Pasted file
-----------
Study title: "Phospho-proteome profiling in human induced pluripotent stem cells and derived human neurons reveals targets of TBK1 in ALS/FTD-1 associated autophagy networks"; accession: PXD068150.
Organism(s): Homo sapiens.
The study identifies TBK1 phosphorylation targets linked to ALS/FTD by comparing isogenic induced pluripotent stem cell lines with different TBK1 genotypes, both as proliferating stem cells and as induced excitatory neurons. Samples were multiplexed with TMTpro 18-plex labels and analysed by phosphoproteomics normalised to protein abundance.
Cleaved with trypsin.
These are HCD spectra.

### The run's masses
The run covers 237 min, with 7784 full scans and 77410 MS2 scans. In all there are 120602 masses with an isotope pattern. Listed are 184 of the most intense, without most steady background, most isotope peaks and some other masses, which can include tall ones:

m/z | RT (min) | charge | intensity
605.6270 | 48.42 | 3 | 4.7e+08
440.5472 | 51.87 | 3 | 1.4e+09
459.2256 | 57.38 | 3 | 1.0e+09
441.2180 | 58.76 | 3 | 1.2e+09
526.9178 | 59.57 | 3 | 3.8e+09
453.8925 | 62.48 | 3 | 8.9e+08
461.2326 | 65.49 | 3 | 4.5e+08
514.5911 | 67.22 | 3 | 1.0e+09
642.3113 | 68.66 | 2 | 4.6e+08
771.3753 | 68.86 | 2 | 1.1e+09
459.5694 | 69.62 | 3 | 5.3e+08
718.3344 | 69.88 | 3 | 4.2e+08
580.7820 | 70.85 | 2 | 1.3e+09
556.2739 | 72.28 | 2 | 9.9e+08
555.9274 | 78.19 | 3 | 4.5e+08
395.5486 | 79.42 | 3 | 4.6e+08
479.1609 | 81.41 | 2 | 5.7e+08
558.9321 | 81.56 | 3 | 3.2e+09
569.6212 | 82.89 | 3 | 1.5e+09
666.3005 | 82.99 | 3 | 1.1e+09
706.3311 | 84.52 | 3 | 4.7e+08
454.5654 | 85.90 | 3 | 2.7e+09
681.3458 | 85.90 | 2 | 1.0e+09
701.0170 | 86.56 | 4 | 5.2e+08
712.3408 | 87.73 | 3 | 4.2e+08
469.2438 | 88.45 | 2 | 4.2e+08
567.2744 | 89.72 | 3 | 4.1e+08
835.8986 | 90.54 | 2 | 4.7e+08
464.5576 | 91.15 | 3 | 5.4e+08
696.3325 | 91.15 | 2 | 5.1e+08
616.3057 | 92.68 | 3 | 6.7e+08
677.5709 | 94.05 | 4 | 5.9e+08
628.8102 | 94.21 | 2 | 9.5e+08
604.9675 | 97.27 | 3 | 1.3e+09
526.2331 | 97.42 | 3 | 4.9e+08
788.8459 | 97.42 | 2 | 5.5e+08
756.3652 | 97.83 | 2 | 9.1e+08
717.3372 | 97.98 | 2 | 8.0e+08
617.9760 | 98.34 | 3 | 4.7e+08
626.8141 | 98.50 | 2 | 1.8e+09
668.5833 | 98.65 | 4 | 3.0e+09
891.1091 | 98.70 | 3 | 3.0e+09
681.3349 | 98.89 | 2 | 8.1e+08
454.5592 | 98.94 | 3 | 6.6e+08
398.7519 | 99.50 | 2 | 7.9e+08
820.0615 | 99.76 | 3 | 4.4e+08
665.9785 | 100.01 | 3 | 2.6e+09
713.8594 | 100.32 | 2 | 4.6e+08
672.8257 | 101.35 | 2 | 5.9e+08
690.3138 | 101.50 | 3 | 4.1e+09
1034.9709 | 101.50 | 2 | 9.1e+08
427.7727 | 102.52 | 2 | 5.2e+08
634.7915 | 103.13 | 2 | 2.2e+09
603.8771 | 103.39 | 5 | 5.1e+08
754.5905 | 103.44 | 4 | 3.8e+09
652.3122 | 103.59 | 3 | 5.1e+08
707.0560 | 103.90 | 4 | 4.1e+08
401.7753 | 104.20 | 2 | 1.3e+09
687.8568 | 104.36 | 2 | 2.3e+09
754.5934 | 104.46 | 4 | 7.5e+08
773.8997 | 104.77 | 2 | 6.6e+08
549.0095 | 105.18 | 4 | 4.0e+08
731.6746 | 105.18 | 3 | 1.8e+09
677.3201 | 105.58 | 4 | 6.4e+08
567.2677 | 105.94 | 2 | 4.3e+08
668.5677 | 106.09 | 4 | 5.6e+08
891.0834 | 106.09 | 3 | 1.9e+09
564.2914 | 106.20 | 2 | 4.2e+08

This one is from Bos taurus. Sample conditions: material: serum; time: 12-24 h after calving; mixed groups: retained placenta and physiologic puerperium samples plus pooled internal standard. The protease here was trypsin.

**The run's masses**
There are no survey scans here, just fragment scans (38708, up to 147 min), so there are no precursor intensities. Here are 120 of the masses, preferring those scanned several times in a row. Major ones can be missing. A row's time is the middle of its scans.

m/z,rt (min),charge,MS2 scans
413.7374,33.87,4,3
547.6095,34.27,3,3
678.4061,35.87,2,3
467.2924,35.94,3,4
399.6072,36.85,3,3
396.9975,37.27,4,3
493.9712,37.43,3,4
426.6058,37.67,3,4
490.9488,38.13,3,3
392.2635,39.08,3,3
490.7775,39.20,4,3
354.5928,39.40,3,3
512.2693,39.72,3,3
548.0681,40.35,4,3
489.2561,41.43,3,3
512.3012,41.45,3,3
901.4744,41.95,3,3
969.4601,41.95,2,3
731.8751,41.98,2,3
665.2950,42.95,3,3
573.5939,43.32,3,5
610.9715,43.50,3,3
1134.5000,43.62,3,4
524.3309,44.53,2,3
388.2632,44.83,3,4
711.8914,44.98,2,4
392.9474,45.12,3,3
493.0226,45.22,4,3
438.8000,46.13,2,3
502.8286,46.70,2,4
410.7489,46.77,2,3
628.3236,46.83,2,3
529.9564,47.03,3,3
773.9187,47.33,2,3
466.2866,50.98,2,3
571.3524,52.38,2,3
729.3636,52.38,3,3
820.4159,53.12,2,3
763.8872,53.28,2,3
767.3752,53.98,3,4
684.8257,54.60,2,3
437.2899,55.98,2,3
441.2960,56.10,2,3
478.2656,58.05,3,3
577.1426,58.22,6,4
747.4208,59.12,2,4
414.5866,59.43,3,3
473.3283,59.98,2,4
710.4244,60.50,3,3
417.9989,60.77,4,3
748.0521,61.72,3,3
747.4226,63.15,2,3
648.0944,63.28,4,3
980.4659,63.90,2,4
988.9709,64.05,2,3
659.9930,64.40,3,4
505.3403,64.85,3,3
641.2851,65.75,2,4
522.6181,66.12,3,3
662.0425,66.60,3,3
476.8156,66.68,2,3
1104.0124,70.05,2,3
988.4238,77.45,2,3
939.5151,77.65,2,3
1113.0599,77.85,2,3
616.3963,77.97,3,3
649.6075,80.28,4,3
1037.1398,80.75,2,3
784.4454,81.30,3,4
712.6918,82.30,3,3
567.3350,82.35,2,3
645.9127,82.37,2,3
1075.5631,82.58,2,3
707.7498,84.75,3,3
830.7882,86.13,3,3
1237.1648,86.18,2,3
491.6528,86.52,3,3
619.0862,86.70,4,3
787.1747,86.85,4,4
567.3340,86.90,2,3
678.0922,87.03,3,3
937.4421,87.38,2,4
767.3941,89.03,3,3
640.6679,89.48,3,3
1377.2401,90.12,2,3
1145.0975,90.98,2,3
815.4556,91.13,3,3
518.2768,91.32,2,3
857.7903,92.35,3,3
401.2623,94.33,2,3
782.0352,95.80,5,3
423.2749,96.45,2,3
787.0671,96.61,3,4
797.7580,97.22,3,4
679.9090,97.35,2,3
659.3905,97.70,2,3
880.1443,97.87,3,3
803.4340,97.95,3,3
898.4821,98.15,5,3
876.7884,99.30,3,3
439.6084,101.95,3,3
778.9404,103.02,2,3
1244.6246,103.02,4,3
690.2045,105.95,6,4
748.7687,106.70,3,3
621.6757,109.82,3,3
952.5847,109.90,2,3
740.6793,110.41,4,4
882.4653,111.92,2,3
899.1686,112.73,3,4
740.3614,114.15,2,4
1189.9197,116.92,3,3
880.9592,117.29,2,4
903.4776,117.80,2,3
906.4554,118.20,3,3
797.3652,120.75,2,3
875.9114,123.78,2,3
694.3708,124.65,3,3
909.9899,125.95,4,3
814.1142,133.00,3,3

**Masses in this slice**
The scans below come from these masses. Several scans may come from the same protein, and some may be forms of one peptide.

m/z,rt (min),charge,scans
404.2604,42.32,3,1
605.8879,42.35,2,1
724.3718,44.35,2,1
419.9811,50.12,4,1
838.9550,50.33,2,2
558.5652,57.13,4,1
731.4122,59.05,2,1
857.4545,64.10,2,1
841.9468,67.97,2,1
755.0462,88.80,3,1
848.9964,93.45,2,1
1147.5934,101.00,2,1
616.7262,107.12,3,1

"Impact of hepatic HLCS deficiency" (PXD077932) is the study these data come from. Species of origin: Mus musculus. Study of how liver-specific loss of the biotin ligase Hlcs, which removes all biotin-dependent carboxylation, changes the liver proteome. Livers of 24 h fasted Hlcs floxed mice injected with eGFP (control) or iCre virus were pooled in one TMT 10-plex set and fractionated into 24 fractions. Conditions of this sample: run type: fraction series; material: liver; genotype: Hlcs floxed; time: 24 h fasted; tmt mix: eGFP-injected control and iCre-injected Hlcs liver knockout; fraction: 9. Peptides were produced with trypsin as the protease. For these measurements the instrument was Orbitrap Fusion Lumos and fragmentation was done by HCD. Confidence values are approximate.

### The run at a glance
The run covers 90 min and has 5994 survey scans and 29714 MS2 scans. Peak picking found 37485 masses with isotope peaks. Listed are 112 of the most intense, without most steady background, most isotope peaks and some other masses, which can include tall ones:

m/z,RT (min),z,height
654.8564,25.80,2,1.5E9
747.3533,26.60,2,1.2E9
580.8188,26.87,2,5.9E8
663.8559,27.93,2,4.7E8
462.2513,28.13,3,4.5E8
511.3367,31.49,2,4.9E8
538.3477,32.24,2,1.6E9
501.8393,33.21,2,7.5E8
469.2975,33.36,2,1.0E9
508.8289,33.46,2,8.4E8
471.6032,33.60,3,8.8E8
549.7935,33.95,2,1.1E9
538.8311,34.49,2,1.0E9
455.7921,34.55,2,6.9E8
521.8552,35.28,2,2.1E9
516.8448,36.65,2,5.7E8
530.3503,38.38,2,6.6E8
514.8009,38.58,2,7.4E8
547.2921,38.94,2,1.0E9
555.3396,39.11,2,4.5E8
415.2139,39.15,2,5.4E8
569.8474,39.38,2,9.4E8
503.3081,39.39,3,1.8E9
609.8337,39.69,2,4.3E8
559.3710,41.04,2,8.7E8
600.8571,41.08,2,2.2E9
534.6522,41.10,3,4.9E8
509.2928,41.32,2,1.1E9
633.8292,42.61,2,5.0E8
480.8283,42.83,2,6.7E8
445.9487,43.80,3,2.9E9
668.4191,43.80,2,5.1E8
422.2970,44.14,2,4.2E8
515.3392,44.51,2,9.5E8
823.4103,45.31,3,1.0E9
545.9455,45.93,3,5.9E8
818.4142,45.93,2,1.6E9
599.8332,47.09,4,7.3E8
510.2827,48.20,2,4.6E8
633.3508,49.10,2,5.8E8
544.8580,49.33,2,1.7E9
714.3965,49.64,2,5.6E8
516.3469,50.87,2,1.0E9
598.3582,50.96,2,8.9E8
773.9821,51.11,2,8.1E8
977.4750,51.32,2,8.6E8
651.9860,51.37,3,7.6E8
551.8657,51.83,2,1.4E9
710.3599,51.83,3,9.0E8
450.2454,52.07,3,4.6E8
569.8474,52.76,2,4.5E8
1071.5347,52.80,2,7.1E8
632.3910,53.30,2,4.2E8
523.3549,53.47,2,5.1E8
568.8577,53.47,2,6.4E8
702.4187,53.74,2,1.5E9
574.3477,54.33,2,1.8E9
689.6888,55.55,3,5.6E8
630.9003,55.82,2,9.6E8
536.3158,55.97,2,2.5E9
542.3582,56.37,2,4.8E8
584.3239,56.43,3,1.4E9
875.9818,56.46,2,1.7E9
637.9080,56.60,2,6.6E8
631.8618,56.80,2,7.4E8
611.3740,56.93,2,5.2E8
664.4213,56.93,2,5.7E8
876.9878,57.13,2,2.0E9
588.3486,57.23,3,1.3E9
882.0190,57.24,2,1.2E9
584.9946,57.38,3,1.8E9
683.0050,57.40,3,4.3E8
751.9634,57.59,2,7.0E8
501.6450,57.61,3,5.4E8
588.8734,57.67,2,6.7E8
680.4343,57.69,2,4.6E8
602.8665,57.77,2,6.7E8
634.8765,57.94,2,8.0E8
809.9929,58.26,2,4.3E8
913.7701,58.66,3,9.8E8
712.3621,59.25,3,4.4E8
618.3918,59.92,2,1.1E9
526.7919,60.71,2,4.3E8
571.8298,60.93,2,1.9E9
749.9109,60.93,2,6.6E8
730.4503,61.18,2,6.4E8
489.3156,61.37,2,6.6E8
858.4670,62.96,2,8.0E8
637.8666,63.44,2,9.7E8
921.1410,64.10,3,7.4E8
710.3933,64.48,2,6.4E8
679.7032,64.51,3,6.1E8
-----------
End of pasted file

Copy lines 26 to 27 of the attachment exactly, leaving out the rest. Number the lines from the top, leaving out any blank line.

558.9321 | 81.56 | 3 | 3.2e+09
569.6212 | 82.89 | 3 | 1.5e+09